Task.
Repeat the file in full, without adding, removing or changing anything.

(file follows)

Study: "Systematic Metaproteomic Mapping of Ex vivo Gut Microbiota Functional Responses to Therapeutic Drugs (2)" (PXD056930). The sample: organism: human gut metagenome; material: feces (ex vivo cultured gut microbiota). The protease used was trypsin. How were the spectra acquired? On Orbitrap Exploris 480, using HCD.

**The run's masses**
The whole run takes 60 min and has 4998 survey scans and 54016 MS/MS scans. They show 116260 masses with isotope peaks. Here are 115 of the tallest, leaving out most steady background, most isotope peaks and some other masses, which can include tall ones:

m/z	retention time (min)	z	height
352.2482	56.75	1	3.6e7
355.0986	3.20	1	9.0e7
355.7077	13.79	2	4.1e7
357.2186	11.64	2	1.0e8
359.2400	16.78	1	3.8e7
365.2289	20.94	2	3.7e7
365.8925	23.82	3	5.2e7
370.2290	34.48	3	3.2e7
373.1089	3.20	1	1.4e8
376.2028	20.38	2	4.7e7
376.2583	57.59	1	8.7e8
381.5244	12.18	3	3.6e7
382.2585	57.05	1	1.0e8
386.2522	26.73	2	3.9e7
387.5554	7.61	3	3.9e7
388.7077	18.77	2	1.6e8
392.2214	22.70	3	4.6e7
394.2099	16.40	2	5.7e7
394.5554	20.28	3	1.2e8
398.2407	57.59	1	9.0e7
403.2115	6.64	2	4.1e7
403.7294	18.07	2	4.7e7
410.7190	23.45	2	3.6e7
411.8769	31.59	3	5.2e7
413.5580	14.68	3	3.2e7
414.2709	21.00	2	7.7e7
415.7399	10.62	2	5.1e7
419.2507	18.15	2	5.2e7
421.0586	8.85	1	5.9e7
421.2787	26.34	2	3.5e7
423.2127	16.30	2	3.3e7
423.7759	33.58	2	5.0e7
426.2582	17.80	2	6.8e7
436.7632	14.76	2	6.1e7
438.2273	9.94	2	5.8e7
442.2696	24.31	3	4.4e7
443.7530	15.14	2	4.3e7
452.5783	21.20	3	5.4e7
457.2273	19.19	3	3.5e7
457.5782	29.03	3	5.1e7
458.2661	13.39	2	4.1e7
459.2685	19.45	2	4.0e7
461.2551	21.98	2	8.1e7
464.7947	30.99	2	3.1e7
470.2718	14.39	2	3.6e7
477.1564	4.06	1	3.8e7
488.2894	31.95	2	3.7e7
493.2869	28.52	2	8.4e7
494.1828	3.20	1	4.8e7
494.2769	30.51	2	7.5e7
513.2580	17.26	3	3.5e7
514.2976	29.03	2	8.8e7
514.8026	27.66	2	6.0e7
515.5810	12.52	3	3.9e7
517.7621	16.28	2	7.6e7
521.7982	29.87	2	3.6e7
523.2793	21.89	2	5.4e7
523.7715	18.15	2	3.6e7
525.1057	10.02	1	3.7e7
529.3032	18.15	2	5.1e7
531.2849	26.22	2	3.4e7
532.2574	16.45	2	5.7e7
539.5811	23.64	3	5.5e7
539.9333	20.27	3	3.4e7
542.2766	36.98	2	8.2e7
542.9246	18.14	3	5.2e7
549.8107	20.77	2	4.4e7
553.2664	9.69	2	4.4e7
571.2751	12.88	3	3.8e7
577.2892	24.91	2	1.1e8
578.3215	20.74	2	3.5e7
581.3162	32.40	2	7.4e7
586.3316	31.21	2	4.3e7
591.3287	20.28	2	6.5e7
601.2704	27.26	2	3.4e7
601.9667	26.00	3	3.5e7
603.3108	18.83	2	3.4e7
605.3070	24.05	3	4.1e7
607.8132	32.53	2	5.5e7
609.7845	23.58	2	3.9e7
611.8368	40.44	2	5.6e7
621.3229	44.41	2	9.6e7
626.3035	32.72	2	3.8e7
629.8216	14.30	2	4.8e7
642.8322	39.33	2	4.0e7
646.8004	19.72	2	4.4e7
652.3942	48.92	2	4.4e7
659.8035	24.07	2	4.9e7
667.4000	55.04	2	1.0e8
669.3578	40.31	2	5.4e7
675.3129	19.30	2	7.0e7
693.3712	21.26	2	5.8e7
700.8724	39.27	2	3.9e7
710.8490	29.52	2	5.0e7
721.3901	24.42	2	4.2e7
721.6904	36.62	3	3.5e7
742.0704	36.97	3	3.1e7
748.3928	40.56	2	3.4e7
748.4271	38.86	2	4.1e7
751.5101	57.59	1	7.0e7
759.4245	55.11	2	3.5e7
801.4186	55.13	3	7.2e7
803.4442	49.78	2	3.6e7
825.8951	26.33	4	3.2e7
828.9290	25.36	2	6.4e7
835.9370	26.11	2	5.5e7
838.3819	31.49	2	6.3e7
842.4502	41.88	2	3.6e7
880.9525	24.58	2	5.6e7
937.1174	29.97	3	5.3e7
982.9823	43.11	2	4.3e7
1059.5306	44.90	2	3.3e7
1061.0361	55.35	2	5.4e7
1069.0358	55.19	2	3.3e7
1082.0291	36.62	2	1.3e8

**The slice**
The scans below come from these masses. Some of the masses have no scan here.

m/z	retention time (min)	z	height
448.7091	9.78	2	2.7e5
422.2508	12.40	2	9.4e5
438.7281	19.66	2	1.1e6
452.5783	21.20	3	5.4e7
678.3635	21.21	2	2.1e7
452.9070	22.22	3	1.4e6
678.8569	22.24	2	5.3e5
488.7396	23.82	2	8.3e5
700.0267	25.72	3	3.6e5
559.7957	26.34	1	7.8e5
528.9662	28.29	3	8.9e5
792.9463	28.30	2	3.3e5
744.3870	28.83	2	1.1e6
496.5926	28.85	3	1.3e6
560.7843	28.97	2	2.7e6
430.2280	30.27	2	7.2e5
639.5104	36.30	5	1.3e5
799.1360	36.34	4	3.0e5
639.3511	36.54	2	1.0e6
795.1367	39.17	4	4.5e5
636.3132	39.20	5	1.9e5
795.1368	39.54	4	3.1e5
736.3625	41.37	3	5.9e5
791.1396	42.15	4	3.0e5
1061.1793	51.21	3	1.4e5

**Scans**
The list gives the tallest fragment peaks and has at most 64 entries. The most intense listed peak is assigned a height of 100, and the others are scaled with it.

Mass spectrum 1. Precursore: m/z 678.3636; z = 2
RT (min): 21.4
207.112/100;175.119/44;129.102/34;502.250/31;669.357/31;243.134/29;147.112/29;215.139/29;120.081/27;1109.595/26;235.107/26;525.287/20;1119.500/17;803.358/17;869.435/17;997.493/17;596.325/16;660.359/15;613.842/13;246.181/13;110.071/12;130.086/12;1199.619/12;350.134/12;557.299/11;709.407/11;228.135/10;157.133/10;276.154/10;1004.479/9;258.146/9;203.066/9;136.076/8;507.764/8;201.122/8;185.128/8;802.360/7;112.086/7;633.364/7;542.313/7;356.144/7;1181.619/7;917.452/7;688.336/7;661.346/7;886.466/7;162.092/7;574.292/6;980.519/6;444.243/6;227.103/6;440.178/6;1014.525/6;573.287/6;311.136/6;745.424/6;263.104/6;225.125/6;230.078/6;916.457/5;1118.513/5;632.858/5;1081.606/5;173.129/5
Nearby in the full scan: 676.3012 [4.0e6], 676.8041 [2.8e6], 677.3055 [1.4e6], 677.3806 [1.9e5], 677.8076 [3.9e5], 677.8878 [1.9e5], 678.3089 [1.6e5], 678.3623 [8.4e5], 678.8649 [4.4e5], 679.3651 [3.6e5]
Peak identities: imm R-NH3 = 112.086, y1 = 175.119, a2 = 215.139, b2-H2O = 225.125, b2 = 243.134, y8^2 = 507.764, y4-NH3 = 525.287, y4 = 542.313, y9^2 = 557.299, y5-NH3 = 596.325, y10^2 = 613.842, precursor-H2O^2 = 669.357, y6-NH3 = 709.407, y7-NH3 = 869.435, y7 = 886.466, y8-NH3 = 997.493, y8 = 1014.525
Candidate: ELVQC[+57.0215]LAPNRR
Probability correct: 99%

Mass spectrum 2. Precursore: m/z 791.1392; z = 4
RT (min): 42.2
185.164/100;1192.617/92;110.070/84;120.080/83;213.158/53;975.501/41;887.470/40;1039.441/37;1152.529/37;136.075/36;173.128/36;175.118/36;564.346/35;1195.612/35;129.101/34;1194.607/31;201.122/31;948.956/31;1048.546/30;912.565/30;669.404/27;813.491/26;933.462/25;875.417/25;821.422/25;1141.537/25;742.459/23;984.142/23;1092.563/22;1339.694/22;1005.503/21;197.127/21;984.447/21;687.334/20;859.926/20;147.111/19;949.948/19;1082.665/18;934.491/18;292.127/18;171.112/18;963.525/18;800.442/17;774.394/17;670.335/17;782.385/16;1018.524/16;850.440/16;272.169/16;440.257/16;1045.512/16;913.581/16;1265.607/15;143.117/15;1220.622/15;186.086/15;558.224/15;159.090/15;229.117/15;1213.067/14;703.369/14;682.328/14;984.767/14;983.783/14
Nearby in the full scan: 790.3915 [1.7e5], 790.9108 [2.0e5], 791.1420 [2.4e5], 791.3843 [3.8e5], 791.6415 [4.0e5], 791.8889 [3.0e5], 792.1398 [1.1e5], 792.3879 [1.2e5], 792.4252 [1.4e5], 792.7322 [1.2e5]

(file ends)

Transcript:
Study: "Systematic Metaproteomic Mapping of Ex vivo Gut Microbiota Functional Responses to Therapeutic Drugs (2)" (PXD056930). The sample: organism: human gut metagenome; material: feces (ex vivo cultured gut microbiota). The protease used was trypsin. How were the spectra acquired? On Orbitrap Exploris 480, using HCD.

**The run's masses**
The whole run takes 60 min and has 4998 survey scans and 54016 MS/MS scans. They show 116260 masses with isotope peaks. Here are 115 of the tallest, leaving out most steady background, most isotope peaks and some other masses, which can include tall ones:

m/z	retention time (min)	z	height
352.2482	56.75	1	3.6e7
355.0986	3.20	1	9.0e7
355.7077	13.79	2	4.1e7
357.2186	11.64	2	1.0e8
359.2400	16.78	1	3.8e7
365.2289	20.94	2	3.7e7
365.8925	23.82	3	5.2e7
370.2290	34.48	3	3.2e7
373.1089	3.20	1	1.4e8
376.2028	20.38	2	4.7e7
376.2583	57.59	1	8.7e8
381.5244	12.18	3	3.6e7
382.2585	57.05	1	1.0e8
386.2522	26.73	2	3.9e7
387.5554	7.61	3	3.9e7
388.7077	18.77	2	1.6e8
392.2214	22.70	3	4.6e7
394.2099	16.40	2	5.7e7
394.5554	20.28	3	1.2e8
398.2407	57.59	1	9.0e7
403.2115	6.64	2	4.1e7
403.7294	18.07	2	4.7e7
410.7190	23.45	2	3.6e7
411.8769	31.59	3	5.2e7
413.5580	14.68	3	3.2e7
414.2709	21.00	2	7.7e7
415.7399	10.62	2	5.1e7
419.2507	18.15	2	5.2e7
421.0586	8.85	1	5.9e7
421.2787	26.34	2	3.5e7
423.2127	16.30	2	3.3e7
423.7759	33.58	2	5.0e7
426.2582	17.80	2	6.8e7
436.7632	14.76	2	6.1e7
438.2273	9.94	2	5.8e7
442.2696	24.31	3	4.4e7
443.7530	15.14	2	4.3e7
452.5783	21.20	3	5.4e7
457.2273	19.19	3	3.5e7
457.5782	29.03	3	5.1e7
458.2661	13.39	2	4.1e7
459.2685	19.45	2	4.0e7
461.2551	21.98	2	8.1e7
464.7947	30.99	2	3.1e7
470.2718	14.39	2	3.6e7
477.1564	4.06	1	3.8e7
488.2894	31.95	2	3.7e7
493.2869	28.52	2	8.4e7
494.1828	3.20	1	4.8e7
494.2769	30.51	2	7.5e7
513.2580	17.26	3	3.5e7
514.2976	29.03	2	8.8e7
514.8026	27.66	2	6.0e7
515.5810	12.52	3	3.9e7
517.7621	16.28	2	7.6e7
521.7982	29.87	2	3.6e7
523.2793	21.89	2	5.4e7
523.7715	18.15	2	3.6e7
525.1057	10.02	1	3.7e7
529.3032	18.15	2	5.1e7
531.2849	26.22	2	3.4e7
532.2574	16.45	2	5.7e7
539.5811	23.64	3	5.5e7
539.9333	20.27	3	3.4e7
542.2766	36.98	2	8.2e7
542.9246	18.14	3	5.2e7
549.8107	20.77	2	4.4e7
553.2664	9.69	2	4.4e7
571.2751	12.88	3	3.8e7
577.2892	24.91	2	1.1e8
578.3215	20.74	2	3.5e7
581.3162	32.40	2	7.4e7
586.3316	31.21	2	4.3e7
591.3287	20.28	2	6.5e7
601.2704	27.26	2	3.4e7
601.9667	26.00	3	3.5e7
603.3108	18.83	2	3.4e7
605.3070	24.05	3	4.1e7
607.8132	32.53	2	5.5e7
609.7845	23.58	2	3.9e7
611.8368	40.44	2	5.6e7
621.3229	44.41	2	9.6e7
626.3035	32.72	2	3.8e7
629.8216	14.30	2	4.8e7
642.8322	39.33	2	4.0e7
646.8004	19.72	2	4.4e7
652.3942	48.92	2	4.4e7
659.8035	24.07	2	4.9e7
667.4000	55.04	2	1.0e8
669.3578	40.31	2	5.4e7
675.3129	19.30	2	7.0e7
693.3712	21.26	2	5.8e7
700.8724	39.27	2	3.9e7
710.8490	29.52	2	5.0e7
721.3901	24.42	2	4.2e7
721.6904	36.62	3	3.5e7
742.0704	36.97	3	3.1e7
748.3928	40.56	2	3.4e7
748.4271	38.86	2	4.1e7
751.5101	57.59	1	7.0e7
759.4245	55.11	2	3.5e7
801.4186	55.13	3	7.2e7
803.4442	49.78	2	3.6e7
825.8951	26.33	4	3.2e7
828.9290	25.36	2	6.4e7
835.9370	26.11	2	5.5e7
838.3819	31.49	2	6.3e7
842.4502	41.88	2	3.6e7
880.9525	24.58	2	5.6e7
937.1174	29.97	3	5.3e7
982.9823	43.11	2	4.3e7
1059.5306	44.90	2	3.3e7
1061.0361	55.35	2	5.4e7
1069.0358	55.19	2	3.3e7
1082.0291	36.62	2	1.3e8

**The slice**
The scans below come from these masses. Some of the masses have no scan here.

m/z	retention time (min)	z	height
448.7091	9.78	2	2.7e5
422.2508	12.40	2	9.4e5
438.7281	19.66	2	1.1e6
452.5783	21.20	3	5.4e7
678.3635	21.21	2	2.1e7
452.9070	22.22	3	1.4e6
678.8569	22.24	2	5.3e5
488.7396	23.82	2	8.3e5
700.0267	25.72	3	3.6e5
559.7957	26.34	1	7.8e5
528.9662	28.29	3	8.9e5
792.9463	28.30	2	3.3e5
744.3870	28.83	2	1.1e6
496.5926	28.85	3	1.3e6
560.7843	28.97	2	2.7e6
430.2280	30.27	2	7.2e5
639.5104	36.30	5	1.3e5
799.1360	36.34	4	3.0e5
639.3511	36.54	2	1.0e6
795.1367	39.17	4	4.5e5
636.3132	39.20	5	1.9e5
795.1368	39.54	4	3.1e5
736.3625	41.37	3	5.9e5
791.1396	42.15	4	3.0e5
1061.1793	51.21	3	1.4e5

**Scans**
The list gives the tallest fragment peaks and has at most 64 entries. The most intense listed peak is assigned a height of 100, and the others are scaled with it.

Mass spectrum 1. Precursore: m/z 678.3636; z = 2
RT (min): 21.4
207.112/100;175.119/44;129.102/34;502.250/31;669.357/31;243.134/29;147.112/29;215.139/29;120.081/27;1109.595/26;235.107/26;525.287/20;1119.500/17;803.358/17;869.435/17;997.493/17;596.325/16;660.359/15;613.842/13;246.181/13;110.071/12;130.086/12;1199.619/12;350.134/12;557.299/11;709.407/11;228.135/10;157.133/10;276.154/10;1004.479/9;258.146/9;203.066/9;136.076/8;507.764/8;201.122/8;185.128/8;802.360/7;112.086/7;633.364/7;542.313/7;356.144/7;1181.619/7;917.452/7;688.336/7;661.346/7;886.466/7;162.092/7;574.292/6;980.519/6;444.243/6;227.103/6;440.178/6;1014.525/6;573.287/6;311.136/6;745.424/6;263.104/6;225.125/6;230.078/6;916.457/5;1118.513/5;632.858/5;1081.606/5;173.129/5
Nearby in the full scan: 676.3012 [4.0e6], 676.8041 [2.8e6], 677.3055 [1.4e6], 677.3806 [1.9e5], 677.8076 [3.9e5], 677.8878 [1.9e5], 678.3089 [1.6e5], 678.3623 [8.4e5], 678.8649 [4.4e5], 679.3651 [3.6e5]
Peak identities: imm R-NH3 = 112.086, y1 = 175.119, a2 = 215.139, b2-H2O = 225.125, b2 = 243.134, y8^2 = 507.764, y4-NH3 = 525.287, y4 = 542.313, y9^2 = 557.299, y5-NH3 = 596.325, y10^2 = 613.842, precursor-H2O^2 = 669.357, y6-NH3 = 709.407, y7-NH3 = 869.435, y7 = 886.466, y8-NH3 = 997.493, y8 = 1014.525
Candidate: ELVQC[+57.0215]LAPNRR
Probability correct: 99%

Mass spectrum 2. Precursore: m/z 791.1392; z = 4
RT (min): 42.2
185.164/100;1192.617/92;110.070/84;120.080/83;213.158/53;975.501/41;887.470/40;1039.441/37;1152.529/37;136.075/36;173.128/36;175.118/36;564.346/35;1195.612/35;129.101/34;1194.607/31;201.122/31;948.956/31;1048.546/30;912.565/30;669.404/27;813.491/26;933.462/25;875.417/25;821.422/25;1141.537/25;742.459/23;984.142/23;1092.563/22;1339.694/22;1005.503/21;197.127/21;984.447/21;687.334/20;859.926/20;147.111/19;949.948/19;1082.665/18;934.491/18;292.127/18;171.112/18;963.525/18;800.442/17;774.394/17;670.335/17;782.385/16;1018.524/16;850.440/16;272.169/16;440.257/16;1045.512/16;913.581/16;1265.607/15;143.117/15;1220.622/15;186.086/15;558.224/15;159.090/15;229.117/15;1213.067/14;703.369/14;682.328/14;984.767/14;983.783/14
Nearby in the full scan: 790.3915 [1.7e5], 790.9108 [2.0e5], 791.1420 [2.4e5], 791.3843 [3.8e5], 791.6415 [4.0e5], 791.8889 [3.0e5], 792.1398 [1.1e5], 792.3879 [1.2e5], 792.4252 [1.4e5], 792.7322 [1.2e5]